Dear John Film Review

Dear John: Amanda Seyfried

Release Date (UK) – 14 April 2010
Certificate (UK) – 12A
Country – USA
Director – Lasse Hallström
Runtime – 105 mins
Starring – Channing Tatum, Amanda Seyfried

Dear John is the film that finally pushed Avatar of the number box office spot in America, as Channing Tatum’s somewhat obsessive fans finally outnumbered the hoards of geeks watching Avatar for the fourth or fifth time.

Based on a novel by Nicolas Sparks (who also wrote The Notebook) John Tyree (Tatum) is on leave from the army when he meets Savannah Curtis (Seyfried). After a whirlwind romance they decide to try and make their relationship work when John returns to the army to serve out the rest of his contract, and they begin to write letters to each other (hence the films title). Set in 2001 when the September 11th attacks hit America, John is torn between following his other colleagues and signing on to serve the army for another term, or returning home to Savannah.

Seyfried and Tatum both give believable performances. Seyfried is best known for her musical performance in Mamma Mia, but one improvised scene where she sings and plays the guitar is quite cringe worthy as she is badly off key. John is perhaps Tatum’s most dramatically serious character to date, and although he still gets plenty of chances to take his top off he does manage to convey the depth of emotions needed for the story to be credible. A sub-plot involving autism, both in the case of John’s father (Richard Jenkins) and the young son of Savannah’s friend doesn’t really address the subject very profoundly, but it’s good to see such a mainstream film mention the subject.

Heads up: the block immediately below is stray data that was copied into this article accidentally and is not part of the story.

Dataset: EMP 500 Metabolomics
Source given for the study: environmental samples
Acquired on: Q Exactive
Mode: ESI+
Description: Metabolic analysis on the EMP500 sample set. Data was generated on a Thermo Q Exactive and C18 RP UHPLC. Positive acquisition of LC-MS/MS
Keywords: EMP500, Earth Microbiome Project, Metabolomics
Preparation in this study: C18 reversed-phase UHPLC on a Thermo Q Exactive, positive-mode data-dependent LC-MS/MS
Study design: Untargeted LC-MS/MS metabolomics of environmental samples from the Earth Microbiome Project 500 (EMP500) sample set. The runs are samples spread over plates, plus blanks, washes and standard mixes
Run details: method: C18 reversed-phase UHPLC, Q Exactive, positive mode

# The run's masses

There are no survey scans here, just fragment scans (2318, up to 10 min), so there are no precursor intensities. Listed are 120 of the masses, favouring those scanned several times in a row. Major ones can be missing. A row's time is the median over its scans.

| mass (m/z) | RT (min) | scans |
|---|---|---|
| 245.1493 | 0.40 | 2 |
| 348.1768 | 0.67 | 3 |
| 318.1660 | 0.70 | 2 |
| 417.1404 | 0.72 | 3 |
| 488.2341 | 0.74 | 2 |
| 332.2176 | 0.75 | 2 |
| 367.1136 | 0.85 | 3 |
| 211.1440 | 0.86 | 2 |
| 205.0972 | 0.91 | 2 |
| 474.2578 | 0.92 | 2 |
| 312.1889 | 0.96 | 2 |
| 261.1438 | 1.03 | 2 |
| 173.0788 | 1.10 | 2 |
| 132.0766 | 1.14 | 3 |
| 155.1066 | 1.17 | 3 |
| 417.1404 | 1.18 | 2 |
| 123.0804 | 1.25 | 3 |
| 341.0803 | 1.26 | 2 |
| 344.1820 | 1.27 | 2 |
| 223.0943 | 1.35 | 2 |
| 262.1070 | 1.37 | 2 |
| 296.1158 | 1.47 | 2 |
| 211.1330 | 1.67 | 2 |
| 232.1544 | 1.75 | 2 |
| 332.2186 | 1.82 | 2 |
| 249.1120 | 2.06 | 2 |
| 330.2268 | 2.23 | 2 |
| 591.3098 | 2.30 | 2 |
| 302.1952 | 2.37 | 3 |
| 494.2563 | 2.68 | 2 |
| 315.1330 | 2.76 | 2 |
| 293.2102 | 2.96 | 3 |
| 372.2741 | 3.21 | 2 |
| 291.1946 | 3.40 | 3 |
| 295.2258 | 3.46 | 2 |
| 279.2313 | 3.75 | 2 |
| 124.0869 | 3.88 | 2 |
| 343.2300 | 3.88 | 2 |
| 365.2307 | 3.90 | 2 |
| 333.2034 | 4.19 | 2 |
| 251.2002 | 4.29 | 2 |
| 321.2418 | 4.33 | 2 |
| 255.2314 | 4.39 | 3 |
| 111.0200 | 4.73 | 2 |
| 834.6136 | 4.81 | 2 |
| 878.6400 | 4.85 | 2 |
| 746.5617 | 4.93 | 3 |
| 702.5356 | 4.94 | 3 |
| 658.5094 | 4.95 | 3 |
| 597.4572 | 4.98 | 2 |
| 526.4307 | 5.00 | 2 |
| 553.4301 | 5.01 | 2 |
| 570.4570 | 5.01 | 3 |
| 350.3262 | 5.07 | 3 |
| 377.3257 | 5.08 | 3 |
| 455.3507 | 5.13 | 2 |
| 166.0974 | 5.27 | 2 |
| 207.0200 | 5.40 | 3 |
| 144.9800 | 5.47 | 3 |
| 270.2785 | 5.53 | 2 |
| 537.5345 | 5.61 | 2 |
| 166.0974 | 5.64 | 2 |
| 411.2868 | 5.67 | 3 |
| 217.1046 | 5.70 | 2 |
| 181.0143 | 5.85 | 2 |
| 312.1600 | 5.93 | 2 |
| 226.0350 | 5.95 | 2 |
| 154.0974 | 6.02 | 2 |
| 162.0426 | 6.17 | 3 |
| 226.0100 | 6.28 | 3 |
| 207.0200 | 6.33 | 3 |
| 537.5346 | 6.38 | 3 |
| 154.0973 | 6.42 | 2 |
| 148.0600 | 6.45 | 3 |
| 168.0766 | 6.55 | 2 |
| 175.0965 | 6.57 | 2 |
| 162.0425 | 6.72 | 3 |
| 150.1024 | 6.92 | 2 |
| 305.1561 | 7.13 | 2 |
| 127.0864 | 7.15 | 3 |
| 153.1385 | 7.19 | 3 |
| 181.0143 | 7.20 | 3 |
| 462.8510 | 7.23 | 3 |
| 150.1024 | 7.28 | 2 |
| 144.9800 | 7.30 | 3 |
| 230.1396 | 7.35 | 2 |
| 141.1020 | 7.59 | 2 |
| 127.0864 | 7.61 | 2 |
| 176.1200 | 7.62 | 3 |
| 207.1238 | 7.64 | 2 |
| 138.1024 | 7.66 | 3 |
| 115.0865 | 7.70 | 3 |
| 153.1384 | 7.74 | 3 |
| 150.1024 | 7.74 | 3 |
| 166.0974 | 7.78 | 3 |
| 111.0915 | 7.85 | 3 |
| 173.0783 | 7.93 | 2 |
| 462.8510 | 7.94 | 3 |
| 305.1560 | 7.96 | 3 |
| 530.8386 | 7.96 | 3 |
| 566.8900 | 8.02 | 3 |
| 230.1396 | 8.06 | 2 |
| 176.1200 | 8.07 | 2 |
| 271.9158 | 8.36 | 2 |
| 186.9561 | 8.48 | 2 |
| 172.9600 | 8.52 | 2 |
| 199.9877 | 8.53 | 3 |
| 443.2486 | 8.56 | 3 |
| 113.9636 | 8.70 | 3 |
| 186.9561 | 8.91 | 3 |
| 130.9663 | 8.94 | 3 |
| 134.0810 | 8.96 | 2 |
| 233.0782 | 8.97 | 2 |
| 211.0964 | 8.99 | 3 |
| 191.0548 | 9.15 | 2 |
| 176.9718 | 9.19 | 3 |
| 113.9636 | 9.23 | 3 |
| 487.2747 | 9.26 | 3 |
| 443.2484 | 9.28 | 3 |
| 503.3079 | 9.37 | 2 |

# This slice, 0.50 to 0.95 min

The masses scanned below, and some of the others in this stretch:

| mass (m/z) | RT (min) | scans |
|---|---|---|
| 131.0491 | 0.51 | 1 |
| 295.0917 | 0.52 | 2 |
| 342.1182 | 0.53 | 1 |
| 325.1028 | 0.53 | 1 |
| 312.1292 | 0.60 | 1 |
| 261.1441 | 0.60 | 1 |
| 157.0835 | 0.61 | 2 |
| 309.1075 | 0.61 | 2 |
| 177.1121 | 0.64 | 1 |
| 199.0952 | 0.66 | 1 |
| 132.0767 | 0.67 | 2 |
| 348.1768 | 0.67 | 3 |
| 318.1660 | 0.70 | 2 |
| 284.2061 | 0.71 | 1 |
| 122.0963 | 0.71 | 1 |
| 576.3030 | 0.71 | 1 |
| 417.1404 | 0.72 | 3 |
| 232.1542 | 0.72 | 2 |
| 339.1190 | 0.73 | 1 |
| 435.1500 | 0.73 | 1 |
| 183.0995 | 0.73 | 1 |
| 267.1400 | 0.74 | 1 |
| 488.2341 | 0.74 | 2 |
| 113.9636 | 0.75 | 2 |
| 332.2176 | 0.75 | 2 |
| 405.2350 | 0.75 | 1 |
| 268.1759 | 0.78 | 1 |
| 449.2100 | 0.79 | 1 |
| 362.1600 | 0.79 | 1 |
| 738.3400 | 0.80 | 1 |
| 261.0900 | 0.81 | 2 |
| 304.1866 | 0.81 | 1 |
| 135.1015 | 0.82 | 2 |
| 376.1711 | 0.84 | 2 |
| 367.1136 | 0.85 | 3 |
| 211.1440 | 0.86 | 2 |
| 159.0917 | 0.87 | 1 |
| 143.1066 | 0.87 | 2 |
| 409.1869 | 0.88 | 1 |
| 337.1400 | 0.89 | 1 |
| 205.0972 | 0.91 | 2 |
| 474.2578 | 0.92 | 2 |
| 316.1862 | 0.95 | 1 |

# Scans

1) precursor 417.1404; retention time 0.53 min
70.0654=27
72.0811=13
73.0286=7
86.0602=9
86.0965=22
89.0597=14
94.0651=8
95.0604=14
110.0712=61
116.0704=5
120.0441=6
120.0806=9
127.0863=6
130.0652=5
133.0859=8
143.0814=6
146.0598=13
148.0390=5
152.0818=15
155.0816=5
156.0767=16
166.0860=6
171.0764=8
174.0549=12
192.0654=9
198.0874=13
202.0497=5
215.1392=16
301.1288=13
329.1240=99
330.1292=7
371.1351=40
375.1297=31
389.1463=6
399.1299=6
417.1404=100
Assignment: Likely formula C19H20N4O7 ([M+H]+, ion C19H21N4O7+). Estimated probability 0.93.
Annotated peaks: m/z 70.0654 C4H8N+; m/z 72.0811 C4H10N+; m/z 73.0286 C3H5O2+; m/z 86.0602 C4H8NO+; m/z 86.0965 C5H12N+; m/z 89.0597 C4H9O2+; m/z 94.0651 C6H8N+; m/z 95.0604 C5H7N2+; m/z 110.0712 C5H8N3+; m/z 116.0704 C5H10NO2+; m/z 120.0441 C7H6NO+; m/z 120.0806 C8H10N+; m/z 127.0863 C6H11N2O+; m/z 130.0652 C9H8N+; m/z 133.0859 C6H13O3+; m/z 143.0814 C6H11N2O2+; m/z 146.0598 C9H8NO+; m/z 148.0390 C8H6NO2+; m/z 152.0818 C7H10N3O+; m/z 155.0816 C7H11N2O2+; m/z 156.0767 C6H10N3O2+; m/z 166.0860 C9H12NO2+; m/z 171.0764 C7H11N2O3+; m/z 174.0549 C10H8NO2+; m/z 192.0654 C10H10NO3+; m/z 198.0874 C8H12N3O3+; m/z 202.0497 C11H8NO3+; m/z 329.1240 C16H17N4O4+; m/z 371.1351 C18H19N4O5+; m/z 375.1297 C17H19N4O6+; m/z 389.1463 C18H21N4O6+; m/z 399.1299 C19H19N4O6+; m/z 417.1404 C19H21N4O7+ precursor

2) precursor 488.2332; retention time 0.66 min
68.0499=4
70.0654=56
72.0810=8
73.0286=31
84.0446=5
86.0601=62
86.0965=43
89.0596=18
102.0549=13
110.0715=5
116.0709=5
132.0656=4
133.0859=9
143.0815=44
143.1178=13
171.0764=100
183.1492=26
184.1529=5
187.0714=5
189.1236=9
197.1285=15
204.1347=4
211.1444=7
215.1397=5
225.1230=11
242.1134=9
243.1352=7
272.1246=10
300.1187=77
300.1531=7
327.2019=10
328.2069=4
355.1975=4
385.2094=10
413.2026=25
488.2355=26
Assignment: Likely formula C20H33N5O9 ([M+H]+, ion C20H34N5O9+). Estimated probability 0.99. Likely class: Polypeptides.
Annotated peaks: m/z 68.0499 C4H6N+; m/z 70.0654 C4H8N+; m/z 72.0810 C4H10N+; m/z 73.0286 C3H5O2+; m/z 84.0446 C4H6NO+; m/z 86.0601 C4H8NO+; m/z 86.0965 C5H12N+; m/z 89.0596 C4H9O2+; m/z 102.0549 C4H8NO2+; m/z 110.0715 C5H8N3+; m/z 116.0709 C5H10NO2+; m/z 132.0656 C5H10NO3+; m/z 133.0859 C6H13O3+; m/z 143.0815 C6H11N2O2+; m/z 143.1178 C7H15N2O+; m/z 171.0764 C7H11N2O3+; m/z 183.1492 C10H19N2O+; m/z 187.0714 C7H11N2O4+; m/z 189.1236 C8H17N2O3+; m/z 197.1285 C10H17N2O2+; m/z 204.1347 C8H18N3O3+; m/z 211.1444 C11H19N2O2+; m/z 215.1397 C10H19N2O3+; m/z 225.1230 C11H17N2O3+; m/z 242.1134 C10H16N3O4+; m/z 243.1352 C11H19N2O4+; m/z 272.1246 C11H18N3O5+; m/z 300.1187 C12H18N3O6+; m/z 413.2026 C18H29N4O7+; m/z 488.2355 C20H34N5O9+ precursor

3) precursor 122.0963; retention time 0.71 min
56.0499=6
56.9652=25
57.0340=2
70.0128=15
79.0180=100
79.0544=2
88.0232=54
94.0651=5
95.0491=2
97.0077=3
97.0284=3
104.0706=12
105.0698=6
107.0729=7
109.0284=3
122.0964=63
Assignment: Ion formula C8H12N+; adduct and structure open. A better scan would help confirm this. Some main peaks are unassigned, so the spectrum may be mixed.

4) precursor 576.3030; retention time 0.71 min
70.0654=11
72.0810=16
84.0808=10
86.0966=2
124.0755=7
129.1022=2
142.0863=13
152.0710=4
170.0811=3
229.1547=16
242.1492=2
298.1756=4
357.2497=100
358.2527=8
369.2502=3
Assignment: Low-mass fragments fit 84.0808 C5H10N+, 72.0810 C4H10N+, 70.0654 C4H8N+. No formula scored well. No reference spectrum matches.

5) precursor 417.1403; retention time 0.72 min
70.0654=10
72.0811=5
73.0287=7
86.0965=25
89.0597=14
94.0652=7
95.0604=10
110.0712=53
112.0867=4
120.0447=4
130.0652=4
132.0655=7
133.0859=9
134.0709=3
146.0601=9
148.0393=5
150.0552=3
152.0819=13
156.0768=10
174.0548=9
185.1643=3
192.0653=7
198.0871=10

Dear John: Channing Tatum and Amanda Seyfried

Dear John is a straight out romance-fuelled tearjerker that ticks all the usual genre boxes. However it doesn’t go overboard on the soppiness, and the action scenes where John is out at war will placate any reluctant boyfriends who weren’t looking forward to accompanying their girlfriends to watch the film. Although Tatum has a massive teen following, Dear John isn’t a dull star vehicle in the way Fighting or Step Up was. Instead it’s an emotional tale which will resonate with anyone who’s ever been in a long distance relationship of sorts.

With its conventional romance story and chain of events Dear John is not a revealing or particularly exciting watch but its certainly enjoyable, and occasionally tackles some interesting issues whether it be about love, relationships or duty. Its light hearted enough to satisfy most viewers by most but the target audience is definitely a female one.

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